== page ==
Similar to the approach taken by Inouye et al., it is useful to separate risk factors for pediatric delirium into predisposing (i.e., patient-related) and precipitating (i.e., treatment-related) categories. Precipitating factors can be further divided into modifiable and nonmodifiable features ( Table 134.1 ).
|Precipitating Risk Factors|
|Young age (<2 y) |
Cyanotic congenital heart disease
|Invasive mechanical ventilation||Depth of sedation |
Red blood cell transfusion
Pediatric intensive care unit environment
Eight separate pediatric studies have shown that younger children (age <5 years) are at greater risk for delirium, with the highest rates demonstrated in children younger than 2 years. , , , , , In the largest study (n = 1547), when delirium rates in older children were compared with those in children younger than 2 years, adjusted odds ratios (AORs) decreased incrementally with age. In children 2 to 5 years old, the OR was 0.6; in children older than 5 years, the OR was 0.4. As another example, a single-center study that included 99 children after surgery on cardiopulmonary bypass showed that delirium risk decreased with each additional month of age (OR 0.35; 95% confidence interval [CI], 0.2–0.6).
Children with baseline cognitive impairment are at higher risk for developing delirium in the setting of critical illness when compared with children with normal development. Three separate studies demonstrated more than tripling of delirium risk after controlling for multiple confounders (AOR 3.3, 3.4, and 3.5). , , As stated previously, this may be analogous to the elderly population with underlying dementia, in whom critical illness can be conceptualized as a “stress test” that unmasks those patients with the least cognitive reserve.
Other at-risk subgroups include children with cyanotic congenital heart disease (AOR 2.4; P = .019) and children with poor baseline nutritional status (more than doubling of delirium risk in three separate studies). ,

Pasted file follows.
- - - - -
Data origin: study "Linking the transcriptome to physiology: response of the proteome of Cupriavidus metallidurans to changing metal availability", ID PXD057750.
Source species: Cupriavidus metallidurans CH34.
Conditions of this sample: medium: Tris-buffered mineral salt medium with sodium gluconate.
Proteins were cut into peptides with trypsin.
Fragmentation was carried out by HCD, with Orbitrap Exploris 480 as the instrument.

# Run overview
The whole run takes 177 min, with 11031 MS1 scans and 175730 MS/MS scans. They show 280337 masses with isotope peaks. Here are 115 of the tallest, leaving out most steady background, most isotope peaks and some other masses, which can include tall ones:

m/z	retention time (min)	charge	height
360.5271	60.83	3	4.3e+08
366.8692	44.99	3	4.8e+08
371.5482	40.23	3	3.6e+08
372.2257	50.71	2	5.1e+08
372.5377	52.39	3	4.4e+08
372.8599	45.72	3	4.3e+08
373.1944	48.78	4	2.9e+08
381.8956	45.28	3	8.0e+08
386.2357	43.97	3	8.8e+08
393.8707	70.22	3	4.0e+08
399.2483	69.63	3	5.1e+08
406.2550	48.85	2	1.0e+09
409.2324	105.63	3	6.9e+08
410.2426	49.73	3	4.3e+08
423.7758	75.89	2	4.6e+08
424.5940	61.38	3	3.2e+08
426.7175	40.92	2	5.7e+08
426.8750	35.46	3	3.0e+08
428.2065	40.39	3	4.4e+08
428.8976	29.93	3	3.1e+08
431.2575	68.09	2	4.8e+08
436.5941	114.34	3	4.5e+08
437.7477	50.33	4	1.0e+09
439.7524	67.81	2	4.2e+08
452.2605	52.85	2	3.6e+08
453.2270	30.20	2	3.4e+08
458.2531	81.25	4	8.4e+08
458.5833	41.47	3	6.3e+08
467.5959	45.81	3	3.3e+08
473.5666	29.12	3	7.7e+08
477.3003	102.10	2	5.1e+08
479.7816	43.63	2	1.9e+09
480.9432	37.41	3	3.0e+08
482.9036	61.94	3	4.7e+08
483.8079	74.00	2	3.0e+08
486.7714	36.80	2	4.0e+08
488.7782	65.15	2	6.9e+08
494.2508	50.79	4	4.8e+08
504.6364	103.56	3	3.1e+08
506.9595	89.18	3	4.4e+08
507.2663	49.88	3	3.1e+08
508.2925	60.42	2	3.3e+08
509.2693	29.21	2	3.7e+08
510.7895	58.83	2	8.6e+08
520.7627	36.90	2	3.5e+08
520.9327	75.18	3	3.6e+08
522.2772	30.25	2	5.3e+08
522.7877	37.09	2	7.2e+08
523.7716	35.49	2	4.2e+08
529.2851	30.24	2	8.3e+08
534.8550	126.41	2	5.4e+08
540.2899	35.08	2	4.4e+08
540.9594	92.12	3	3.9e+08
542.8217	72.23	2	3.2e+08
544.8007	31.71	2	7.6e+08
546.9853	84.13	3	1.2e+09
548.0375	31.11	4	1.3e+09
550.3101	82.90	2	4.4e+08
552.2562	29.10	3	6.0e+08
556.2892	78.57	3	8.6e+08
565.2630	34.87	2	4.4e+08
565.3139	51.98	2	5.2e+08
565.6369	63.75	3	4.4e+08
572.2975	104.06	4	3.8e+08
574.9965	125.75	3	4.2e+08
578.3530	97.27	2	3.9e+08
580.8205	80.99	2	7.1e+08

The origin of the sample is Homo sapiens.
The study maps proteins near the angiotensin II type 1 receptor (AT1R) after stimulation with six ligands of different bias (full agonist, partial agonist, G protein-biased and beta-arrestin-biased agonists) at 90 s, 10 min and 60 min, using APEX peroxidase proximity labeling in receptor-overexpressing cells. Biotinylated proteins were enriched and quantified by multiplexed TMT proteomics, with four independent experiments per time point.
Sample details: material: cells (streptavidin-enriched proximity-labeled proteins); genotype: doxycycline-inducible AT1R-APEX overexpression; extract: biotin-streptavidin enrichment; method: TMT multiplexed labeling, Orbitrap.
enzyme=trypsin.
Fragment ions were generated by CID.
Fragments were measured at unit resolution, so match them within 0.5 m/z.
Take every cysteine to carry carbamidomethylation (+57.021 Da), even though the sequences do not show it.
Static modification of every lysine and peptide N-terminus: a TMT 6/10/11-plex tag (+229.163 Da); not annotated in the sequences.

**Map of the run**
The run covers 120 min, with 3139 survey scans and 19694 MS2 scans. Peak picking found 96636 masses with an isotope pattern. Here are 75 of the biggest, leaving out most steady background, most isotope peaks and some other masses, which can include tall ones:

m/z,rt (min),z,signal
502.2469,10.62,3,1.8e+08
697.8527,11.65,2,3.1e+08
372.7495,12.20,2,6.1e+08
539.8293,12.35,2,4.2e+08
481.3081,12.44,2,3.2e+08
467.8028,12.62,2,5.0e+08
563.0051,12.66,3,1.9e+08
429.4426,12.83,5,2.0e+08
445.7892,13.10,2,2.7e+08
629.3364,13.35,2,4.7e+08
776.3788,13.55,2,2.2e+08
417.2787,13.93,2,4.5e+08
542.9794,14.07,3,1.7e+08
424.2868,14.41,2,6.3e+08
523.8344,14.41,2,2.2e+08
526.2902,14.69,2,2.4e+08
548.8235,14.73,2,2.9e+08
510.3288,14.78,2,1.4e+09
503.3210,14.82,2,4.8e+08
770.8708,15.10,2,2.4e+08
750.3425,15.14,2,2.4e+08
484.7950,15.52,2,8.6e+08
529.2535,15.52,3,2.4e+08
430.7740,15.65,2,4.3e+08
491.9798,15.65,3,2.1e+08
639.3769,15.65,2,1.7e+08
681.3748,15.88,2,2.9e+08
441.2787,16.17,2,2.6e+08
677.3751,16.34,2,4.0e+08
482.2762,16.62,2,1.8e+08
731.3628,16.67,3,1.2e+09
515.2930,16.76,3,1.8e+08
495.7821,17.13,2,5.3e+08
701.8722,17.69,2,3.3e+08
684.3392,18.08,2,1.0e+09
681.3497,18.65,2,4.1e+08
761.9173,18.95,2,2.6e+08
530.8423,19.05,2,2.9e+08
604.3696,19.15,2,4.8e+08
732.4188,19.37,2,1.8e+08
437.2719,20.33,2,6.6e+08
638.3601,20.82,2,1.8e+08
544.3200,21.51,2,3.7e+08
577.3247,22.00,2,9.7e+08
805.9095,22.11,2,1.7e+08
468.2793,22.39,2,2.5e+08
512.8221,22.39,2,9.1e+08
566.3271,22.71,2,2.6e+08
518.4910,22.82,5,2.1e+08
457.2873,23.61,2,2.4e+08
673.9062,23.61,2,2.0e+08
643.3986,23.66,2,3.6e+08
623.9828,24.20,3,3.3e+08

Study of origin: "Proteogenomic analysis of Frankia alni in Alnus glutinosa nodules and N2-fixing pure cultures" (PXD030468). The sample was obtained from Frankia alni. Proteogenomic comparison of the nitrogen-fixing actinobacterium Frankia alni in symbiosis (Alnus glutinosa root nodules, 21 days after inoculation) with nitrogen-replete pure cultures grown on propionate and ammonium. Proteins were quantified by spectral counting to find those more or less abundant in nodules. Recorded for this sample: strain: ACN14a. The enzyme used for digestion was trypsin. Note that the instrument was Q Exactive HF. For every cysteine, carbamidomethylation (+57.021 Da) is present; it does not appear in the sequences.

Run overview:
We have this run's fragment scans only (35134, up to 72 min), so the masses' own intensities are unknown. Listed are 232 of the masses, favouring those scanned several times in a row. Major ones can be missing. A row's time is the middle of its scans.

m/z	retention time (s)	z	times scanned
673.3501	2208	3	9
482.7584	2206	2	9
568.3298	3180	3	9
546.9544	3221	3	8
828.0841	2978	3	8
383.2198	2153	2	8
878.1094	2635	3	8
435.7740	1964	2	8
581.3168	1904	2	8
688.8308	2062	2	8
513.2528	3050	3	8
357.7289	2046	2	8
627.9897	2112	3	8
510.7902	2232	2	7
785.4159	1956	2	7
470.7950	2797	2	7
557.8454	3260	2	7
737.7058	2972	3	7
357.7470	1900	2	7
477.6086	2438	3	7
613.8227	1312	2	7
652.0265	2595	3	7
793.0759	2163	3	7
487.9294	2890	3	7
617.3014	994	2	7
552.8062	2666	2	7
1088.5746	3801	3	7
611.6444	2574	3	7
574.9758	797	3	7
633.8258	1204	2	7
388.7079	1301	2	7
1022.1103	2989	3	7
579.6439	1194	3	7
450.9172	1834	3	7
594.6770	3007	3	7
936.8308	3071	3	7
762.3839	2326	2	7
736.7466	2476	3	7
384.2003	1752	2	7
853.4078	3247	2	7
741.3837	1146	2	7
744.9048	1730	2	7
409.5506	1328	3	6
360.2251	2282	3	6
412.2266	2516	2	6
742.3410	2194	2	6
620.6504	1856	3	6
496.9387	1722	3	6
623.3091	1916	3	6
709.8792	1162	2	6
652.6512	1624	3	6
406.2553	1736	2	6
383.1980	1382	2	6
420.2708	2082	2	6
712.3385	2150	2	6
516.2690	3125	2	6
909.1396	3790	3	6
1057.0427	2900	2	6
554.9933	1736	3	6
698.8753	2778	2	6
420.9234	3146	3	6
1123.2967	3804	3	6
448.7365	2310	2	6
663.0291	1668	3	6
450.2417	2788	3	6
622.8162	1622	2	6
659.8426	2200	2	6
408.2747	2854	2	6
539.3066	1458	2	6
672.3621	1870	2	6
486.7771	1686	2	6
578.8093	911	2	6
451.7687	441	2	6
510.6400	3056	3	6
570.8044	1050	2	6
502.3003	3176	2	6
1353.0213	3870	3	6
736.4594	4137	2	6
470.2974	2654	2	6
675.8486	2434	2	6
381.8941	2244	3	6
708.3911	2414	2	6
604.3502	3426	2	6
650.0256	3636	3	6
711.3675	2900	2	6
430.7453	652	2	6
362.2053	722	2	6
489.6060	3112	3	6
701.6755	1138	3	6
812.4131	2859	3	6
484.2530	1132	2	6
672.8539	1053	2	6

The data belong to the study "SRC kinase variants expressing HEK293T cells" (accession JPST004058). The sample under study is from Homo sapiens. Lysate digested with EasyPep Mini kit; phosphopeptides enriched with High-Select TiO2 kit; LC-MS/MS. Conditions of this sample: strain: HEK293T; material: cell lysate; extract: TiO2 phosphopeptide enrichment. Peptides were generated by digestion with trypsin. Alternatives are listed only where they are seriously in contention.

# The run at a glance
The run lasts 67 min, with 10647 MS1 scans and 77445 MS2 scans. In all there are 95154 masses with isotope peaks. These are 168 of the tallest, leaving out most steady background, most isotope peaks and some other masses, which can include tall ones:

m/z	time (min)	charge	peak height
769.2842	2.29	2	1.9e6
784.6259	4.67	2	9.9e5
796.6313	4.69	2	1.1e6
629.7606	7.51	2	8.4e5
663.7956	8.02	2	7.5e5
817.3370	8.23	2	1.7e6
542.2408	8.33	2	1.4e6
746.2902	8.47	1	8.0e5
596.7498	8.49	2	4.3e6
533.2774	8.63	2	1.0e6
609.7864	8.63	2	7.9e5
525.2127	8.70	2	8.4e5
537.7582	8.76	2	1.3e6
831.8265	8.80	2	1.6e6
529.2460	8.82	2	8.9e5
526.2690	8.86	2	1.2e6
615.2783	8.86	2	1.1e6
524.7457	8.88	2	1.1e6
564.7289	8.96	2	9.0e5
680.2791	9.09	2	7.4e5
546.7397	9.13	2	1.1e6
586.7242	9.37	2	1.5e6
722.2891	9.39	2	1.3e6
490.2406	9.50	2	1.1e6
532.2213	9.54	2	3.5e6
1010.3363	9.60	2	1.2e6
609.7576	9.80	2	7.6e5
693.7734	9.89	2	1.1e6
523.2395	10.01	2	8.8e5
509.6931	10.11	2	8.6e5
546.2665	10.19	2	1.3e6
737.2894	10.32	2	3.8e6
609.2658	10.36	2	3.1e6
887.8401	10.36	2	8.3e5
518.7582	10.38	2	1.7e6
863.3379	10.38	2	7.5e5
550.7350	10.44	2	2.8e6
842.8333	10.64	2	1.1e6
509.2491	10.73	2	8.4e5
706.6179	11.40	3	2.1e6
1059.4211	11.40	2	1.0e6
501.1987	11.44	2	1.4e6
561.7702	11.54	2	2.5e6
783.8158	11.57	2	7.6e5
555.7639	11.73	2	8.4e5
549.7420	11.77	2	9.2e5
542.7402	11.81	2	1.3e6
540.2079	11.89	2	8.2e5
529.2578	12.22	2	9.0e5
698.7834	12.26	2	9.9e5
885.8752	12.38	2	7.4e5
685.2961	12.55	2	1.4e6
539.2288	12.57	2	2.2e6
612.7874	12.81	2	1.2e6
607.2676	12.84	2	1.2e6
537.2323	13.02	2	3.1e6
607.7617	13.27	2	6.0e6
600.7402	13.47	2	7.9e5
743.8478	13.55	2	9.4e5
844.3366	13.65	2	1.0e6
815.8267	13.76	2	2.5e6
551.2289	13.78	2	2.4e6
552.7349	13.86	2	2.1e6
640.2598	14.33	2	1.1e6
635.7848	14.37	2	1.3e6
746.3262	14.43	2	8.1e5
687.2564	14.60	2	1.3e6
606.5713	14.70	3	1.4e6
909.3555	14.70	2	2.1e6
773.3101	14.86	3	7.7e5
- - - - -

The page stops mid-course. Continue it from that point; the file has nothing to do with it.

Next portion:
A major precipitating factor for delirium is IMV, which has been shown to be an independent risk factor for delirium irrespective of sedation practices or severity of illness. A prospective study including 1547 children demonstrated an OR of 1.6 ( P = .006) in children who required IMV after controlling for age, cognitive impairment, probability of mortality, and depth of sedation. In an international point prevalence study, the effect of IMV was even stronger, with an adjusted OR of 1.7 (95% CI, 1.1–2.7) after controlling for multiple confounders.
In contrast to IMV, which is most frequently not a modifiable risk factor, there are other treatment-related risk factors that are (at least potentially) modifiable. An important example is use of restraints. A multisite study of 994 subjects revealed a quadrupling of delirium risk (AOR 4.0; 95% CI, 2.0–7.7) after controlling for age, sedation, and IMV. Although causality cannot be attributed based on the study design, it is likely that restraint use proceeded delirium development.
Similar to adults, depth of sedation is an extremely important modifiable risk factor for pediatric delirium. A burgeoning pediatric literature demonstrates that an analgosedation approach—in which pain control is optimized and sedation minimized—is not only feasible in critically ill children but also improves outcomes. In addition to lowering the incidence of delirium, studies have also demonstrated decreased duration of mechanical ventilation and shorter PICU and hospital length of stay. Importantly, there has been no statistical increase in serious adverse events (including unplanned extubations) that is attributed to this minimalist approach to sedation. ,
When sedation is absolutely required, the pediatric literature favors avoidance of benzodiazepines in favor of alternative sedative classes (including the α-agonists). There are now seven separate pediatric studies that show an independent increase in delirium risk associated with benzodiazepine treatment, with AORs ranging from 2.2 (n = 994) to 5.2 (n = 1547). , , , , Two studies also demonstrate a dose-response effect, with an incremental increase in delirium risk based on benzodiazepine exposure. , One study noted that for every 1-log increase in benzodiazepines received, there was a 43% increase in subsequent delirium.
Rather than merely describing associations, a nuanced study by Mody et al. used sophisticated statistical modeling to estimate the causal effect of benzodiazepines. Marginal structural modeling creates a randomized sample from observational data to minimize both static and time-varying confounders. With this approach, benzodiazepines were shown to more than triple the risk for delirium development (OR 3.3; 95% CI, 1.4–7.8).